Wal-Mart, the world's largest retailer, filed a lawsuit last week against Visa, Inc., the world's largest card network, seeking damages for alleged antitrust violations in the form of inflated interchange fees. Wal-Mart estimates that Visa's price fixing cost it at least $5 billion, and since the antitrust case is being filed in federal court, the Clayton Antitrust Act permits Wal-Mart to seek three times that amount in damages, meaning a successful suit could result in a $15 billion penalty for Visa.
The case is the latest development in the fight between merchants and card networks over interchange, or "swipe," fees. After US District Judge John Gleeson approved a controversial settlement last year several large retailers opted out of the deal in order to pursue their own lawsuits. While the agreement ended an eight-year antitrust case against Visa, MasterCard and several financial institutions and granted merchants a $5.7 billion cash settlement and the right to surcharge, it also barred merchants from ever suing the card networks again for similar activity. Having opted out, Wal-Mart is now seeking what it believes is due.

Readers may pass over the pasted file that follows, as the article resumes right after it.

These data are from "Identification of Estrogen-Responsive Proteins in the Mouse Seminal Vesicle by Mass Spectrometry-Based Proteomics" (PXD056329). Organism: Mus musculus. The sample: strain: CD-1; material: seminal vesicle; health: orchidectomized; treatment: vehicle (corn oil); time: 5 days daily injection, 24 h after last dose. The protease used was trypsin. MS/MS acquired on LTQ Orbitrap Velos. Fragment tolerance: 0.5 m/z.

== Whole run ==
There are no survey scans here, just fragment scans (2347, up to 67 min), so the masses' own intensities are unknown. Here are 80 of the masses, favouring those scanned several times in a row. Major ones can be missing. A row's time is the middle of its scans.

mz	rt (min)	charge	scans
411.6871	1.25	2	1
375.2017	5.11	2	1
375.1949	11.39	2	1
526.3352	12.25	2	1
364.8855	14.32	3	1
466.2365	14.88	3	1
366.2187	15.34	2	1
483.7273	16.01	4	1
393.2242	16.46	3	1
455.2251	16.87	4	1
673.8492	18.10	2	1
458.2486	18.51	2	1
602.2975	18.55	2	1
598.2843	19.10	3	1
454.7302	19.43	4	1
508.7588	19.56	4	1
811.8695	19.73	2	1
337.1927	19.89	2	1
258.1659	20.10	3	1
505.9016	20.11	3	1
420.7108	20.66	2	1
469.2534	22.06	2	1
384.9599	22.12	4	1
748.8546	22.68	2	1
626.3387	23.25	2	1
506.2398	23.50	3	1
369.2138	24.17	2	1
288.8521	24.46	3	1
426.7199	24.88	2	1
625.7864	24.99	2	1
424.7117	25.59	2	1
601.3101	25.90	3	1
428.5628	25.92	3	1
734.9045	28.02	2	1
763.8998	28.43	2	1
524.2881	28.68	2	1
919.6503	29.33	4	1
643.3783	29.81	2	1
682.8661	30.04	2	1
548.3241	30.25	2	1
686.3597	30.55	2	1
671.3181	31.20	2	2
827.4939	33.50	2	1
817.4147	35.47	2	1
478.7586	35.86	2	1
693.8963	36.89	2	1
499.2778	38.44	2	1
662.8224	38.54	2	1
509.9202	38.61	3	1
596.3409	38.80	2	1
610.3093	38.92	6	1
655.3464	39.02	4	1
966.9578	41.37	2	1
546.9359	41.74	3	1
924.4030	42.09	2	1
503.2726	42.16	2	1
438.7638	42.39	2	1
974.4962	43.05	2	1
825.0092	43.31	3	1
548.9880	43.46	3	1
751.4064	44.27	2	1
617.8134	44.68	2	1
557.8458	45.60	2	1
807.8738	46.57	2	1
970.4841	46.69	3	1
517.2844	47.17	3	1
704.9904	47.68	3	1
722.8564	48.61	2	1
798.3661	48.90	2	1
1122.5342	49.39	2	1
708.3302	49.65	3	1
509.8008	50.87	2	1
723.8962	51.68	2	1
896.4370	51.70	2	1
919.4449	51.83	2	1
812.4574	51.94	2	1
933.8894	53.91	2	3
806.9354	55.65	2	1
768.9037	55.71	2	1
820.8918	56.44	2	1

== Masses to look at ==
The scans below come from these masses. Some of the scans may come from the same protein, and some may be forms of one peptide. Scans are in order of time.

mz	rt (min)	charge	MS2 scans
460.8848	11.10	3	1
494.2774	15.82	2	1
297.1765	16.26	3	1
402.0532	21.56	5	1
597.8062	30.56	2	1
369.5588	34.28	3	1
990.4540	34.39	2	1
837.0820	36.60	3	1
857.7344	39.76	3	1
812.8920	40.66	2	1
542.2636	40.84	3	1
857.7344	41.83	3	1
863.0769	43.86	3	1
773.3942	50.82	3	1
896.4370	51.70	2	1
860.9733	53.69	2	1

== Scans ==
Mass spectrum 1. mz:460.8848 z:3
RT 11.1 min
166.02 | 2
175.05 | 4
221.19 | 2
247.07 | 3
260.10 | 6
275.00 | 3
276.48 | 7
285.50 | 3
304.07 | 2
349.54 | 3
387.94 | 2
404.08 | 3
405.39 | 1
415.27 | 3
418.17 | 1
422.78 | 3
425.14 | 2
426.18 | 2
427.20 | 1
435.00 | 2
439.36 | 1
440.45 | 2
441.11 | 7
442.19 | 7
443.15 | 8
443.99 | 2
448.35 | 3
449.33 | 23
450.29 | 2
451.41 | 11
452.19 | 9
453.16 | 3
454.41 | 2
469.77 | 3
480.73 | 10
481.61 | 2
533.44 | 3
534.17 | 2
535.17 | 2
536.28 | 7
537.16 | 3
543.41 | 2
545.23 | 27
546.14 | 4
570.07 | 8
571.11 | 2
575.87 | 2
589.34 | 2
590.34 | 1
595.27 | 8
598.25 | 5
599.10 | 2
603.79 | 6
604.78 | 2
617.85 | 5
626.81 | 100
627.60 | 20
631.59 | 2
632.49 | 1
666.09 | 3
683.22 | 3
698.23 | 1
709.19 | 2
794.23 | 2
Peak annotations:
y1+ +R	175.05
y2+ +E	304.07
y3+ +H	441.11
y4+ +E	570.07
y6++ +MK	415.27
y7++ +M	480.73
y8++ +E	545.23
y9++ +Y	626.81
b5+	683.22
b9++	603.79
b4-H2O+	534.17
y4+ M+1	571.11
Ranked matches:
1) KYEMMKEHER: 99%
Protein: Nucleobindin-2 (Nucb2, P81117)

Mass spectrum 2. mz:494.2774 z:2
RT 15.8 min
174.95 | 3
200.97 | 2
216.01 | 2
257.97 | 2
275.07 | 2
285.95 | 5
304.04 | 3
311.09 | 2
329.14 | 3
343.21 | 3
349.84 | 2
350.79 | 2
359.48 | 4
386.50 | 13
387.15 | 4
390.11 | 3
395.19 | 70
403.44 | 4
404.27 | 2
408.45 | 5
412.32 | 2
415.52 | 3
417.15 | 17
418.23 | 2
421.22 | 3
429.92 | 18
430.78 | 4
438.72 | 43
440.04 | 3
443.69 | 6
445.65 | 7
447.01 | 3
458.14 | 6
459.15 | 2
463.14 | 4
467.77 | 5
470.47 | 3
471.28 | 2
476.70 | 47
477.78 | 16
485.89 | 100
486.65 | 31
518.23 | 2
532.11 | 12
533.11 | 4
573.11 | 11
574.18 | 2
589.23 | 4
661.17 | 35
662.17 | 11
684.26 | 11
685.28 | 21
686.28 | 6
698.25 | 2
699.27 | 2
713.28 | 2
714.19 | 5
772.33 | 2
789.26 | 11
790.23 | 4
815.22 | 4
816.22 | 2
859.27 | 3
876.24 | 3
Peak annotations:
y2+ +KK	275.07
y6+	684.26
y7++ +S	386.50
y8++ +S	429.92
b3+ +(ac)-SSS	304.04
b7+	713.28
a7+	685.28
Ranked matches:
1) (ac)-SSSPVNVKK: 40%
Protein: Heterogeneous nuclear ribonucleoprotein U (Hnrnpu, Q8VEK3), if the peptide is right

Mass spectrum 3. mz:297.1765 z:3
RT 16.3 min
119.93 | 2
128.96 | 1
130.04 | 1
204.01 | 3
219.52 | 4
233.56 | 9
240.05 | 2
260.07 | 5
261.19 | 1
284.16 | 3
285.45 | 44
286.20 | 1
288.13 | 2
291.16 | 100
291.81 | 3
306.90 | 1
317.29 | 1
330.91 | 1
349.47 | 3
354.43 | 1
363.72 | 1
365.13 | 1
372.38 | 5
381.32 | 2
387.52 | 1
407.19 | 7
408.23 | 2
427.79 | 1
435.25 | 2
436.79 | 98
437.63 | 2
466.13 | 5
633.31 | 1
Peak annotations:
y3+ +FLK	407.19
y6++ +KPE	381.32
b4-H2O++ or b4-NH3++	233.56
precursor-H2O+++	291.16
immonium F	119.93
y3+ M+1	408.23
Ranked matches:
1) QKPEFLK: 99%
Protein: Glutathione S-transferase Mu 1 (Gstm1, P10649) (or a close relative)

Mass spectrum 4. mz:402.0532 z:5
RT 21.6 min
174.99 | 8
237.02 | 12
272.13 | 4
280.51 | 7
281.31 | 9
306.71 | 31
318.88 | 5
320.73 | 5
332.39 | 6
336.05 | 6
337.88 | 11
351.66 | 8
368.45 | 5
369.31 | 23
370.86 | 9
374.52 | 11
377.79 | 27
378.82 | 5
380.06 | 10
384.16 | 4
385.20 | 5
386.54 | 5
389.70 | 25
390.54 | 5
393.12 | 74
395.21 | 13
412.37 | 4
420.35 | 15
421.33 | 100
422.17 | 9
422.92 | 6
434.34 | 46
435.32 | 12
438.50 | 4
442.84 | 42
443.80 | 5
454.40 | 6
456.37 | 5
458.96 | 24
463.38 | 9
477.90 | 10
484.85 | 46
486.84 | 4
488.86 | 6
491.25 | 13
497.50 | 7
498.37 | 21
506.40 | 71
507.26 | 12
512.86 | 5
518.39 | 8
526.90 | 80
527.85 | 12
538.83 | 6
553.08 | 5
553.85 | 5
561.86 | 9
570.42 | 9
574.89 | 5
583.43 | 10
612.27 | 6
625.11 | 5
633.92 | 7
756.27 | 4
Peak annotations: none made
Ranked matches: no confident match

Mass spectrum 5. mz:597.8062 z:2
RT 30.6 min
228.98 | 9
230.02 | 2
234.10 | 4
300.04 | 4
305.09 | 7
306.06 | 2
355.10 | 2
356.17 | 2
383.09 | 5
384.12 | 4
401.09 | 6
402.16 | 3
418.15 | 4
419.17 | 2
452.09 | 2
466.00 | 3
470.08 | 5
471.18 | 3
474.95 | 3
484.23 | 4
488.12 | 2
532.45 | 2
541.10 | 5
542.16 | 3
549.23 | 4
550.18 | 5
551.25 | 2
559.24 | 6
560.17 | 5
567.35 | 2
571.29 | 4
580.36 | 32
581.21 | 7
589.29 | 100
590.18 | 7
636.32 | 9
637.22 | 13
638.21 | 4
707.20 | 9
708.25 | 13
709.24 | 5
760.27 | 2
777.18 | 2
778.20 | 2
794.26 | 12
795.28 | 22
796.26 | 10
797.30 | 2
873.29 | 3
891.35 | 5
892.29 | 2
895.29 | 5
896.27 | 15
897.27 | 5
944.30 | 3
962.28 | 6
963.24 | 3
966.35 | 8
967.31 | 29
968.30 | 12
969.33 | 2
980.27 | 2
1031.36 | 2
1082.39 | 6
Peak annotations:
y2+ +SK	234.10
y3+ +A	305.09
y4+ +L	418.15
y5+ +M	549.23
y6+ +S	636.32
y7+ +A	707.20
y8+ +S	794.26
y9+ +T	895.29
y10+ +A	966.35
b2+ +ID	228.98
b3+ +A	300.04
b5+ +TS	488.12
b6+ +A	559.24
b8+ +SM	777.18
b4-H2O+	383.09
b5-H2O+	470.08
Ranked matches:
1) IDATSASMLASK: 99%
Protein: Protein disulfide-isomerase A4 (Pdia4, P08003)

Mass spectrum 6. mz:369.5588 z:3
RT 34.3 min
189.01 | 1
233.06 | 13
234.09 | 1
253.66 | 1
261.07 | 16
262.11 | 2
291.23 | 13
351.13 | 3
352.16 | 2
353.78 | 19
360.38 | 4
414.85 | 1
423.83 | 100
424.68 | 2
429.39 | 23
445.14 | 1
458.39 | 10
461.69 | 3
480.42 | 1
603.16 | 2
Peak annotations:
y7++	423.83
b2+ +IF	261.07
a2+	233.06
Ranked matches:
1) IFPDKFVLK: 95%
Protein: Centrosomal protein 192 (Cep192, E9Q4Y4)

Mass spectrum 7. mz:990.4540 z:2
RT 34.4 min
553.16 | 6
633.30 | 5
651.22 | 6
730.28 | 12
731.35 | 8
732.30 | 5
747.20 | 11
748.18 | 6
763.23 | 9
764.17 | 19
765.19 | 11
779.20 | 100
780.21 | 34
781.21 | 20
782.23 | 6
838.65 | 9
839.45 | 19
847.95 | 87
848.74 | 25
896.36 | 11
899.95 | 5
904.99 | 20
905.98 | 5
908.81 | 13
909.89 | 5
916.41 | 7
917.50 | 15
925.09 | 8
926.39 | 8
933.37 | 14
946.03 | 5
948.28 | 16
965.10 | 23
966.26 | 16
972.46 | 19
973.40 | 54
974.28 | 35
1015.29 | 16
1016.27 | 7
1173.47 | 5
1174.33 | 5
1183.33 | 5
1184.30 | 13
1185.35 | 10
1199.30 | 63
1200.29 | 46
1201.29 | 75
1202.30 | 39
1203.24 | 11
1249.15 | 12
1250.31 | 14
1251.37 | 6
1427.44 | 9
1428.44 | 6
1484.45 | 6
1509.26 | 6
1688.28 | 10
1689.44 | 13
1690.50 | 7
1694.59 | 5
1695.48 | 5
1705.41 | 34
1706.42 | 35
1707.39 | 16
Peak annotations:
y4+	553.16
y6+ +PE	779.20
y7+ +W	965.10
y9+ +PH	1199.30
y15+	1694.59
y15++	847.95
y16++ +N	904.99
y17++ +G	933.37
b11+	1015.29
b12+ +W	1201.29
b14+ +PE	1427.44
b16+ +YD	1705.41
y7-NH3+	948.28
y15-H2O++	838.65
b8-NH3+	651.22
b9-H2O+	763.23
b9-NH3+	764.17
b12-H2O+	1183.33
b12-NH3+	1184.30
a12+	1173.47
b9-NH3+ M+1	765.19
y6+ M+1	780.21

Visa previously sued Wal-Mart in June in an attempt to bind them to the terms of the original settlement, after Wal-Mart "made plain" that it would file this most recent complaint.
Look for more on this story and others in tomorrow's edition of NACM's eNews.
- Jacob Barron, CICP, NACM staff writer